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We can't feel our outer ear, middle ear and inner ear during hearing something. Why is that such a complex phenomenon is happening all the time but still we don't have any clue regarding that in our practical life? We just get the sensation of hearing something and get no sensation/feeling how different parts of our ear work all together .why all these happening within our ear and we never conscious about them ? In fact , we can know them only after studying biology.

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  • $\begingroup$ Can you think of a benefit we would gain? I can see only drawbacks, like "investment" in additional sensors and extra processing. $\endgroup$ – Marzipanherz Oct 28 '18 at 11:19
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Going to be productive instead of posting unhelpful snarky comments and downvoting.

You can only perceive what you have nerves for. Considering humans are unaware of all the rattling going on between the eardrum and inner ear, the only logical explanation is that there are no nerves in the region made to perceive said rattling.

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  • $\begingroup$ That's not quite true actually, the brain is really good at filtering out / ignoring unnecessary (mostly constant) sensory input. For example there are blood vessels above the retina, which you normally can't see (I think with a quickly moving light source or something like that you can make the shadows visible) $\endgroup$ – Nicolai Oct 31 '18 at 12:09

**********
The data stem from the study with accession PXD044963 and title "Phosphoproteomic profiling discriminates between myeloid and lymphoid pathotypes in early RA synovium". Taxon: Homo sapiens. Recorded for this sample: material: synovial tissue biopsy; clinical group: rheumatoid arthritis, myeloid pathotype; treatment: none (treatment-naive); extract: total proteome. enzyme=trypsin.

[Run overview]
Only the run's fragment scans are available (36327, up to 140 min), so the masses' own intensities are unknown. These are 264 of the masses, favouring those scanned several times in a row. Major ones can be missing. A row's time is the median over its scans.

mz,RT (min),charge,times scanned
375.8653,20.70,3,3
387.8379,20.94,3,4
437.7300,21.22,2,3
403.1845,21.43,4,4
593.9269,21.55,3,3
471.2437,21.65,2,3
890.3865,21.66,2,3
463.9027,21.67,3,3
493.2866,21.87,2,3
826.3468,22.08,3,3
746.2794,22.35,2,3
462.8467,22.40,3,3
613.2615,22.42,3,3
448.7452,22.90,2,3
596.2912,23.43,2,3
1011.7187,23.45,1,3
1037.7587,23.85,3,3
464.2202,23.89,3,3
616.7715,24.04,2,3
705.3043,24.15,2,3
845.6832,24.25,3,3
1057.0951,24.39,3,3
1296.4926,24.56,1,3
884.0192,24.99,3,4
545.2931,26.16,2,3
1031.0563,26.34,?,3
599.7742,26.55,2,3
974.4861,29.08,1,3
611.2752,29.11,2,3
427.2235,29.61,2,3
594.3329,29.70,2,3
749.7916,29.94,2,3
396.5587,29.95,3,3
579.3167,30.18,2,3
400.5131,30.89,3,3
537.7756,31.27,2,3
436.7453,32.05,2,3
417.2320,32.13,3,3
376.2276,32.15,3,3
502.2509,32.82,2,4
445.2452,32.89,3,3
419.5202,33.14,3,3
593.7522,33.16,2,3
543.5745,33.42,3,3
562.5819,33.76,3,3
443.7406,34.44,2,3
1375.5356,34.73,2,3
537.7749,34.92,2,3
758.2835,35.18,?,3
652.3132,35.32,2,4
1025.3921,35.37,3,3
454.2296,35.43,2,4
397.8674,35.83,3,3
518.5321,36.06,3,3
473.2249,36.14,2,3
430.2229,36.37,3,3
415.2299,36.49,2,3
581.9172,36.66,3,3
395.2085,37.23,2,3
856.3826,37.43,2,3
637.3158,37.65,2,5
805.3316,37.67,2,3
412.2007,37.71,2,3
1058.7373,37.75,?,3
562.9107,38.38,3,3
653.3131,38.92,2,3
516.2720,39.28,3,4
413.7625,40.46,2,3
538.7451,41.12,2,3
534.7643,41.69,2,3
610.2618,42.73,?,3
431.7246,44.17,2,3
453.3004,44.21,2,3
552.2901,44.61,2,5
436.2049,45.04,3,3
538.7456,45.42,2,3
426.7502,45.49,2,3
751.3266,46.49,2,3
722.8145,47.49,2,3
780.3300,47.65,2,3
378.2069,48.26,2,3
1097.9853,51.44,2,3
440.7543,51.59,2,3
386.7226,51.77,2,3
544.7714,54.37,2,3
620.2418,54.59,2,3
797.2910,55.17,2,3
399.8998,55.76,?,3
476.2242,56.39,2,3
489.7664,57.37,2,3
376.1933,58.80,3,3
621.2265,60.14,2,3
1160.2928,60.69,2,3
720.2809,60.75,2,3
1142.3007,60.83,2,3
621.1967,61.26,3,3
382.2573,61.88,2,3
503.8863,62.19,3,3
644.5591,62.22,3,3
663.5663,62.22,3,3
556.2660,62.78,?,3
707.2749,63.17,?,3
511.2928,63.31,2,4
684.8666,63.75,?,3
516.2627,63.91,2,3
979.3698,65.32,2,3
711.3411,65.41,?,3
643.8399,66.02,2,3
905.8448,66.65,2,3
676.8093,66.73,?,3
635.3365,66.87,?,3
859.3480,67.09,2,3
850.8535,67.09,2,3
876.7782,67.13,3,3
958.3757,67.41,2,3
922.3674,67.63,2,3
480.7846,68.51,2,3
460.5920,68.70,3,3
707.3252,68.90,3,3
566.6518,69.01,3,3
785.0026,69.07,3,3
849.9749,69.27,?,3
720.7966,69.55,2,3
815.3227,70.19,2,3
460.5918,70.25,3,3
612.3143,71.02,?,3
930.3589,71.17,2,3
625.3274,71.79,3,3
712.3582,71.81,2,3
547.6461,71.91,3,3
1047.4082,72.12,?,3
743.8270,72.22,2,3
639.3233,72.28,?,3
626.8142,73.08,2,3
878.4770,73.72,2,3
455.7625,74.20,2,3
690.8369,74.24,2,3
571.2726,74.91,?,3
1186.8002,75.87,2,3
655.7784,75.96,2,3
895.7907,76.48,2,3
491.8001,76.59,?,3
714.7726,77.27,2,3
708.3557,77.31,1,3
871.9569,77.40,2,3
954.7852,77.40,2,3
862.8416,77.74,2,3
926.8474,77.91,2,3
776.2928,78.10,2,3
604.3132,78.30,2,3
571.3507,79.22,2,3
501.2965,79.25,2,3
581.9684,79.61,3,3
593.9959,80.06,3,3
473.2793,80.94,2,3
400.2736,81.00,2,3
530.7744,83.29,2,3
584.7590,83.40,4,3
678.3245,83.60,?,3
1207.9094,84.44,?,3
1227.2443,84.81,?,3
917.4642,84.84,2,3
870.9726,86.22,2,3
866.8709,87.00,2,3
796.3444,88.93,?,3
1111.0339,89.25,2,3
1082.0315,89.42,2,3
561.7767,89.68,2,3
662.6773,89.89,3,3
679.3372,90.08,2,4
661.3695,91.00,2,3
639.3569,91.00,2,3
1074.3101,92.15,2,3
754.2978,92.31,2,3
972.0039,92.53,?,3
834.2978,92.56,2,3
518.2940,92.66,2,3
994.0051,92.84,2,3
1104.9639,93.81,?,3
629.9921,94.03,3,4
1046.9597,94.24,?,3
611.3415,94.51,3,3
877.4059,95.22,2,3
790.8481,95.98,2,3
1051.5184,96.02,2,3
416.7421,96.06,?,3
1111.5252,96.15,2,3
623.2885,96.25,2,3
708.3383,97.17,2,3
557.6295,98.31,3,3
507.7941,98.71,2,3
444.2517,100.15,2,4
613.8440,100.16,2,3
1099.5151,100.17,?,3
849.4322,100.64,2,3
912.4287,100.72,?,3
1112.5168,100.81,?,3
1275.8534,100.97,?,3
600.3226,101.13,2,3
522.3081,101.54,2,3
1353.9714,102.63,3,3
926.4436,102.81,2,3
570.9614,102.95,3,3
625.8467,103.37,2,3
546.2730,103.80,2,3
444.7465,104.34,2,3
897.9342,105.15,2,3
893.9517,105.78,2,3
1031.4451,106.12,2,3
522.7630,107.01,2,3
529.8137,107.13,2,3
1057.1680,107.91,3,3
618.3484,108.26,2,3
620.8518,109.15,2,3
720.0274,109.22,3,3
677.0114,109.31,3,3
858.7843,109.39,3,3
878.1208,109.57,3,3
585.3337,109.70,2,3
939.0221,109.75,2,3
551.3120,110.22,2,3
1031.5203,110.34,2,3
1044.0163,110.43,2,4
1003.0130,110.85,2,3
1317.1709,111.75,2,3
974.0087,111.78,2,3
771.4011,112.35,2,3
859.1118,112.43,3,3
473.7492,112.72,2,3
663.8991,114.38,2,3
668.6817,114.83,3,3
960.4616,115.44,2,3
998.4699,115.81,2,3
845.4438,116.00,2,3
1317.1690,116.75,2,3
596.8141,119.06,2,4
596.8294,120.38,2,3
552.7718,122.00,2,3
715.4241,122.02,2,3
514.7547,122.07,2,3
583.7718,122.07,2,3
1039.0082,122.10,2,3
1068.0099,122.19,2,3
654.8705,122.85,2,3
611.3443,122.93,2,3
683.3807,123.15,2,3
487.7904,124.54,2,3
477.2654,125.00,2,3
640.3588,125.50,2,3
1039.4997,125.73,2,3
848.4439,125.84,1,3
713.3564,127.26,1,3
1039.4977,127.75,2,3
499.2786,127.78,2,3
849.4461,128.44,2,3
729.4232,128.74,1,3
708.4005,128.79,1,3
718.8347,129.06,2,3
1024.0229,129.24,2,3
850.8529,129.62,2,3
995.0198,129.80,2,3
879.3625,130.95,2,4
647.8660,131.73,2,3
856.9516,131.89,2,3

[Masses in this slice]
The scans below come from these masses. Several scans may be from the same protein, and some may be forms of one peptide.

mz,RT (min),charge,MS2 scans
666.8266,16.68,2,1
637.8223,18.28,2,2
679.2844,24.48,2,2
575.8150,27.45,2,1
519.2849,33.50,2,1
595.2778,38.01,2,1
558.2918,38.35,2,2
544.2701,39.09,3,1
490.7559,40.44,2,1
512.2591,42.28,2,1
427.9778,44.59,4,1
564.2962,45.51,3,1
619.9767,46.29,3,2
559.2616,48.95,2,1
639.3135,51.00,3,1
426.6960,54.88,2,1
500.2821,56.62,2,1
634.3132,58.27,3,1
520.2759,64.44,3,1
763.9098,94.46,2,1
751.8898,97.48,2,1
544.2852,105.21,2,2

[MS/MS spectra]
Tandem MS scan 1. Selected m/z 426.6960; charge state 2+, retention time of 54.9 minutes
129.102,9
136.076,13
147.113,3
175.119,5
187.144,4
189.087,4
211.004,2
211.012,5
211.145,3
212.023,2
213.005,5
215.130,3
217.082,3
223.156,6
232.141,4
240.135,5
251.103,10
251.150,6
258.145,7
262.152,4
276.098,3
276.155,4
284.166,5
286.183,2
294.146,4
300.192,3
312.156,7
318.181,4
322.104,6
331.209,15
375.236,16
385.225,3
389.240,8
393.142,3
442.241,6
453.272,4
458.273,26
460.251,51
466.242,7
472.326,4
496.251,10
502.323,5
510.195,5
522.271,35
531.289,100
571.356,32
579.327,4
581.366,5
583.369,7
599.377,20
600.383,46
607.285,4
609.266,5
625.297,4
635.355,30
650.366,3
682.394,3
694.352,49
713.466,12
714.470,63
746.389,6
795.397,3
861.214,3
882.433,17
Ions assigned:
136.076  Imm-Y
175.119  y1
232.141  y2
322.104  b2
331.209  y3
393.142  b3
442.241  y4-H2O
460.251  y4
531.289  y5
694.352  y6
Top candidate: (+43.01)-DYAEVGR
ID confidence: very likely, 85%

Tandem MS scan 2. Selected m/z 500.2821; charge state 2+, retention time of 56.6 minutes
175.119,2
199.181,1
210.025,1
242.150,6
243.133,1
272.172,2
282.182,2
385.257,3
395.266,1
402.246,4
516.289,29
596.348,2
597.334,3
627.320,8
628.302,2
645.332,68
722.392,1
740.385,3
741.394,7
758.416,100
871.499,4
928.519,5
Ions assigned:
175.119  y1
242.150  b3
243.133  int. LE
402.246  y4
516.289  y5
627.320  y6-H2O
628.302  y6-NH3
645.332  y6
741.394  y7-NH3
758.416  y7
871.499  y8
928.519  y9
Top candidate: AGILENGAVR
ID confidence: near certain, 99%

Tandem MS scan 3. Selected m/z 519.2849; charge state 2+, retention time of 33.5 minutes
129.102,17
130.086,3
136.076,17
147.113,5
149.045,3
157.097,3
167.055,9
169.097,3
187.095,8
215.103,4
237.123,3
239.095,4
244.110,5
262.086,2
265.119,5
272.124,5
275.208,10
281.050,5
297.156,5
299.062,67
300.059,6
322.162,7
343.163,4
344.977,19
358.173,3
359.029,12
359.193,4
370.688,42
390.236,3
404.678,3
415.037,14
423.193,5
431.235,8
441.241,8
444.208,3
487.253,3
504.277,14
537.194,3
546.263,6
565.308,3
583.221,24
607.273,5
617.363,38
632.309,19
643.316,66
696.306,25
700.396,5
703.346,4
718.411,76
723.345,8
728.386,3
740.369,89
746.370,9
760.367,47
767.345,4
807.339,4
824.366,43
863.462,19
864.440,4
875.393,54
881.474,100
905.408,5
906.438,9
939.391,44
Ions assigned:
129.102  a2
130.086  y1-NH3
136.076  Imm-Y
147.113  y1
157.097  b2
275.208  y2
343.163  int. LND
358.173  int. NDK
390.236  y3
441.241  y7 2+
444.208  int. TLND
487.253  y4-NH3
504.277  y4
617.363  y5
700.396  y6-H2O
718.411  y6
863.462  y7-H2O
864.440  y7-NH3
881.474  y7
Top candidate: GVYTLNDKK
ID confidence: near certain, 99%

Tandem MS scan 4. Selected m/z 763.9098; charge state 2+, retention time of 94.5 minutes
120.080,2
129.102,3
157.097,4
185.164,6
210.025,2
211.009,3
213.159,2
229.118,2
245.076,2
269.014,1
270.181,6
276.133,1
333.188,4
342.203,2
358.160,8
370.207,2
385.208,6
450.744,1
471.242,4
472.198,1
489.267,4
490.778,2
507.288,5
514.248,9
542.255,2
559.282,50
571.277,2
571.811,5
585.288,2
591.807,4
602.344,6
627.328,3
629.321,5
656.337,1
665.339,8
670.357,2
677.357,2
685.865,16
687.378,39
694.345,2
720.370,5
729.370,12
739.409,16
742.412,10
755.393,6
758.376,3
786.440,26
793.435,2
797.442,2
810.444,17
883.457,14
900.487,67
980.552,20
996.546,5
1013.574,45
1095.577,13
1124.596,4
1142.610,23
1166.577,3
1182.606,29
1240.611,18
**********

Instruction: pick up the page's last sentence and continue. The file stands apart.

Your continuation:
• $\begingroup$ Your comment isn't quite true actually, tell that to the many people living with chronic pain. I'm sure their brain is doing an excellent job at filtering out or ignoring it. /sarcasm $\endgroup$ – user1258361 Oct 31 '18 at 16:20
  • $\begingroup$ I didn't want to say that the brain filters out all constant (sensory) input (pain is different than normal sensory input anyway), just that it can do it - therefore the 'logical conclusion' that any area we don't actively notice doesn't have nerves is wrong. $\endgroup$ – Nicolai Nov 1 '18 at 9:48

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